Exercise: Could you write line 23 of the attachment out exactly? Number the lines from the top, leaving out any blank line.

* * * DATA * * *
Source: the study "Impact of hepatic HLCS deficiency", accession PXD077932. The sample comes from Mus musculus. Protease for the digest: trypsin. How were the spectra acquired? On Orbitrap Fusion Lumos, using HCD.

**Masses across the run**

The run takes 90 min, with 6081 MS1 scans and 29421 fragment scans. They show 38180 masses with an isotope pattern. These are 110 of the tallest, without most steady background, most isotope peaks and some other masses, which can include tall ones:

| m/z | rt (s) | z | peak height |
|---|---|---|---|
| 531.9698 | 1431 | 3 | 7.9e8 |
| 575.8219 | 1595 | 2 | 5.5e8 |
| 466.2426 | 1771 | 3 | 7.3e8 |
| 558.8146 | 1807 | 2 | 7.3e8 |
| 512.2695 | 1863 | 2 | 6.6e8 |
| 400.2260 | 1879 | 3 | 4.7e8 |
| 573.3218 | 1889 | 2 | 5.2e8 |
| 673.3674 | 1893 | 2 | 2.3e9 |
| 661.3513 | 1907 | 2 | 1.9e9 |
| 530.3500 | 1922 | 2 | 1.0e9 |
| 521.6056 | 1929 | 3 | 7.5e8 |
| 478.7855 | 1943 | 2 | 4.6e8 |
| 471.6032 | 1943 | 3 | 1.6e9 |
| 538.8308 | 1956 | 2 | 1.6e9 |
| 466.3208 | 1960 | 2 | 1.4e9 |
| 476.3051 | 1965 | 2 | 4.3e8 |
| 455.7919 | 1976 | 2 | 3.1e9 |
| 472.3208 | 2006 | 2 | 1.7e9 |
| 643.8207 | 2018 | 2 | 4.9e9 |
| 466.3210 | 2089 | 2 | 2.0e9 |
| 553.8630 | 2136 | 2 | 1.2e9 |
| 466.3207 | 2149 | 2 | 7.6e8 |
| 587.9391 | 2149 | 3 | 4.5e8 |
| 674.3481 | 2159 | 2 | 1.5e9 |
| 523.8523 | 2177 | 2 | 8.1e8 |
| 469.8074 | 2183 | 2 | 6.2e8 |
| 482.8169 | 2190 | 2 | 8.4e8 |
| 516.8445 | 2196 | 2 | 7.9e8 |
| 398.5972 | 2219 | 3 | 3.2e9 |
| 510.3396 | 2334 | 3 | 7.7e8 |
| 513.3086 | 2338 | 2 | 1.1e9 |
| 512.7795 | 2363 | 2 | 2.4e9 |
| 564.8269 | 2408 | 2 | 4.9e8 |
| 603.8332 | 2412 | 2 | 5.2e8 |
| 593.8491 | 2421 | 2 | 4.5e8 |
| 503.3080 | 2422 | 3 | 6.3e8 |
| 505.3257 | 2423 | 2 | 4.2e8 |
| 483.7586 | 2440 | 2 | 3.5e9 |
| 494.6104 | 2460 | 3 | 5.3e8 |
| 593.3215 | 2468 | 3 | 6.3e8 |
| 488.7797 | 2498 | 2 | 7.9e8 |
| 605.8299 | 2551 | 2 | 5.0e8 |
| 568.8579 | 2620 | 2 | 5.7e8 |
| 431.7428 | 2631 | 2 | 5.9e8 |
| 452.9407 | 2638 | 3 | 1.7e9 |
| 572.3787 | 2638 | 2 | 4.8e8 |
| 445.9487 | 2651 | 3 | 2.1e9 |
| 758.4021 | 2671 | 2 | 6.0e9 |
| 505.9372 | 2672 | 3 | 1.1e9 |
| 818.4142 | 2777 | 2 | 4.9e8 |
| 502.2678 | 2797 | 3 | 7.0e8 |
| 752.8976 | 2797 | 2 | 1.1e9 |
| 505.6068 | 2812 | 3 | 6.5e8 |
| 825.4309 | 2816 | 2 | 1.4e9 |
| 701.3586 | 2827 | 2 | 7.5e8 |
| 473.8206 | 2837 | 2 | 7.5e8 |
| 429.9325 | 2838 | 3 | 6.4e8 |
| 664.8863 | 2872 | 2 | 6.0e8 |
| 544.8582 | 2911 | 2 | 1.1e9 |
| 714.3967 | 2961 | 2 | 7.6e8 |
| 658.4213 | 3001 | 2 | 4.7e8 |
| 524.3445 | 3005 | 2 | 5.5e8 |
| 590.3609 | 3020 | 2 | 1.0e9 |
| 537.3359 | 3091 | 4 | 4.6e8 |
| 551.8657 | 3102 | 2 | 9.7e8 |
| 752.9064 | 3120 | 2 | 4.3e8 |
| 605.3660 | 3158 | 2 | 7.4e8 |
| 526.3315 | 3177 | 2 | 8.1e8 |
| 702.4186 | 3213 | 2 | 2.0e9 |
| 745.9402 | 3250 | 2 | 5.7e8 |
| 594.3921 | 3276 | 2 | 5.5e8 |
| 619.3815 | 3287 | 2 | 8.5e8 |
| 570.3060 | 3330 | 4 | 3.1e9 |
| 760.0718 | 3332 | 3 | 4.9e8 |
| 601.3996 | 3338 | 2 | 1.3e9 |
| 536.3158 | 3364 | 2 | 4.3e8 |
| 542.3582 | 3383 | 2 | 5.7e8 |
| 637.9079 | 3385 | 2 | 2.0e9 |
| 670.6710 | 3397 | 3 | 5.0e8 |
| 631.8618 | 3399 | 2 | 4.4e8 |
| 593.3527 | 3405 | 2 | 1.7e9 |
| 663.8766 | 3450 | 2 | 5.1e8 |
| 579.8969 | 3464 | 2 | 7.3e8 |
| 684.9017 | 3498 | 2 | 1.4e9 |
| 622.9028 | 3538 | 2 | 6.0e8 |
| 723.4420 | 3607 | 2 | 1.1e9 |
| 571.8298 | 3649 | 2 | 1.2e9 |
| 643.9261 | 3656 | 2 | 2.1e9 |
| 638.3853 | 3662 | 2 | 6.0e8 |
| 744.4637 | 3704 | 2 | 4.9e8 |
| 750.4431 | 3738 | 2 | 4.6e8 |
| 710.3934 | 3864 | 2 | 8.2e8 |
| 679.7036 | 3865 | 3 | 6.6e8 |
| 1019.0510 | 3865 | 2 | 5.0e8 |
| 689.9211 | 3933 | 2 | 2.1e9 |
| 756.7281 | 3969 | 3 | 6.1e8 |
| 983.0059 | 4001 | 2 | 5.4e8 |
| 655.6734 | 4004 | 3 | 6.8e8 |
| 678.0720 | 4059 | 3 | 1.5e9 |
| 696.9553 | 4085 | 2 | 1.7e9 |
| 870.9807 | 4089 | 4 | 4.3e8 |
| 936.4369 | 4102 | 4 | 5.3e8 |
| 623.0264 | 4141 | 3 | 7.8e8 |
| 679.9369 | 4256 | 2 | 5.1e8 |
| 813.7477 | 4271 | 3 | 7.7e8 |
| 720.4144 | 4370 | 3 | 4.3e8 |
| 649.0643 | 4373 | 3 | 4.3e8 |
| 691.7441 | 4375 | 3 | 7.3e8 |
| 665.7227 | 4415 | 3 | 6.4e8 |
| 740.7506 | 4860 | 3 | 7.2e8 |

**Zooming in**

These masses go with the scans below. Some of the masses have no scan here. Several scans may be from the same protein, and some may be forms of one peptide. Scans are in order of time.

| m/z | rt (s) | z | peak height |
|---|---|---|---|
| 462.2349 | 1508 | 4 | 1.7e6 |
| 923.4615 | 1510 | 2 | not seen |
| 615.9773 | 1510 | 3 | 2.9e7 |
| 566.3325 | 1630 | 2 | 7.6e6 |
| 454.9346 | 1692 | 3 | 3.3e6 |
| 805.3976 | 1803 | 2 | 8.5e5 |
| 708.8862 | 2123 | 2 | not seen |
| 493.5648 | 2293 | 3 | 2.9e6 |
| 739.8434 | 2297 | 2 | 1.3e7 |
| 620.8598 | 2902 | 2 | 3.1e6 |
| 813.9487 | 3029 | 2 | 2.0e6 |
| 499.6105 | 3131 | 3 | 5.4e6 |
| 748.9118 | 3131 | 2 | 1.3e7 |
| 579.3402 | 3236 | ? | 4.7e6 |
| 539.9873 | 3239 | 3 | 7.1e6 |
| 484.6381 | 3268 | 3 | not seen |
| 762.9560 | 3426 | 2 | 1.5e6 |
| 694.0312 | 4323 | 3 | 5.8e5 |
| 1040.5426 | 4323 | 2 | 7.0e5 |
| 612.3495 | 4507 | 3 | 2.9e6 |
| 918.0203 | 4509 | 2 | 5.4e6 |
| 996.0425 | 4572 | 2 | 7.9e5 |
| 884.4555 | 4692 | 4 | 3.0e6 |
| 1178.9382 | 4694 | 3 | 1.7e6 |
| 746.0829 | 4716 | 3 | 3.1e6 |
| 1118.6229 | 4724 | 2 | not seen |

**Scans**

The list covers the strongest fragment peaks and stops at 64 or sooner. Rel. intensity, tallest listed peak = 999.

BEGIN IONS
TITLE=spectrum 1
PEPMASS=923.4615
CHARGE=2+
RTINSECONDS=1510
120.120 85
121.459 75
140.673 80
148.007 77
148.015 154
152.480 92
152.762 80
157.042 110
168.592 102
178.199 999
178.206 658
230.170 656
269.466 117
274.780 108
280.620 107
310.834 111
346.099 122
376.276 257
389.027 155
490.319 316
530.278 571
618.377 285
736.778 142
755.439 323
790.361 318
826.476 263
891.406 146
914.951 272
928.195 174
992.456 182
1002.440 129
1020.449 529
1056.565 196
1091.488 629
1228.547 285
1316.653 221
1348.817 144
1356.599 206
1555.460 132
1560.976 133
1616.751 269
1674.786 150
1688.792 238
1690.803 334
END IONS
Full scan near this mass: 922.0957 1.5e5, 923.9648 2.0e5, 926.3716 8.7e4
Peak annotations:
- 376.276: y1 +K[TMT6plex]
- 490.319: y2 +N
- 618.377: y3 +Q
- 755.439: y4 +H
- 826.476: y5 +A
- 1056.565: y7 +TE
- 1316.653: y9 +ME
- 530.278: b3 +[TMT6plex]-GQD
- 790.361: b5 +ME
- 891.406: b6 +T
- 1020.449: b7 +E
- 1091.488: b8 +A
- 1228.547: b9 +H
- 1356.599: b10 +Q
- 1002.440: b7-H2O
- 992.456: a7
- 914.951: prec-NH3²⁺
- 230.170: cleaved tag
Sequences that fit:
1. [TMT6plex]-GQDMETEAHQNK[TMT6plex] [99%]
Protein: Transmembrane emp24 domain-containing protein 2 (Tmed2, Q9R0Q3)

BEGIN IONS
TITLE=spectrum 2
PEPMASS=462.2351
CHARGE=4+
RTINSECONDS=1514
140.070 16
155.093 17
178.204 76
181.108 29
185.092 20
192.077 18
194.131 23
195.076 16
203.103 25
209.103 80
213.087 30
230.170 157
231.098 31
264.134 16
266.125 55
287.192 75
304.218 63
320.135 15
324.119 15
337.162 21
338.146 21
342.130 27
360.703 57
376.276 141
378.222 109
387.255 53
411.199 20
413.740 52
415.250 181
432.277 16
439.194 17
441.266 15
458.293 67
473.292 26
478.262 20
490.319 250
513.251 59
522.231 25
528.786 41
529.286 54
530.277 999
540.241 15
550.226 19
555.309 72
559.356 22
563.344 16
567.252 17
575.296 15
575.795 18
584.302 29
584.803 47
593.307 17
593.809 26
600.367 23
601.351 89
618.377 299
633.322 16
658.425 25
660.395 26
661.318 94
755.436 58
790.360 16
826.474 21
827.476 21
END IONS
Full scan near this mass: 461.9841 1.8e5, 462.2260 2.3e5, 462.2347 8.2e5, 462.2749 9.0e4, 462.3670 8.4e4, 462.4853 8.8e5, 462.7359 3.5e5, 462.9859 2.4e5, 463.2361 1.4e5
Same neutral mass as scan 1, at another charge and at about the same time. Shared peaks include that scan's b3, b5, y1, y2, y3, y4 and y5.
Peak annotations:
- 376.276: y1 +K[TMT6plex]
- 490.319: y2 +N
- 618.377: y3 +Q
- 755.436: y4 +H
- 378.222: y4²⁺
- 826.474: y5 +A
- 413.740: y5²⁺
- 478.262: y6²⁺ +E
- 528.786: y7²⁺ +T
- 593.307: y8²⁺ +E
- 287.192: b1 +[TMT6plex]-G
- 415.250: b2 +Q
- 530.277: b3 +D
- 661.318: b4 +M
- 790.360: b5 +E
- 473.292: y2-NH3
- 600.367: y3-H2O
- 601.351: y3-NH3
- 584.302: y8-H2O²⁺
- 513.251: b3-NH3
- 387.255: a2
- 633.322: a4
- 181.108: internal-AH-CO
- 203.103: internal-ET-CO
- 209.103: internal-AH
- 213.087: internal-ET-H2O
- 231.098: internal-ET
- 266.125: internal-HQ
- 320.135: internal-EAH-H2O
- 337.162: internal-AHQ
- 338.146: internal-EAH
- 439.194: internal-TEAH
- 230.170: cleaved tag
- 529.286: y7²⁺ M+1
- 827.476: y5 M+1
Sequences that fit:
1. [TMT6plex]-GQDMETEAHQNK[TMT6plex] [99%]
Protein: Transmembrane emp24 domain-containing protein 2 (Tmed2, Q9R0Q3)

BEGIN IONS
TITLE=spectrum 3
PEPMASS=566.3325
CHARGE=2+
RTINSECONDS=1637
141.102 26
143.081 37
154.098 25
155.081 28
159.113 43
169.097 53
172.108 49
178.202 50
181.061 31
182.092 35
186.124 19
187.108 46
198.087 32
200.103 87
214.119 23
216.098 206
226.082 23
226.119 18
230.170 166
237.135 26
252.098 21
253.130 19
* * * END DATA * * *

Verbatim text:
| 472.3208 | 2006 | 2 | 1.7e9 |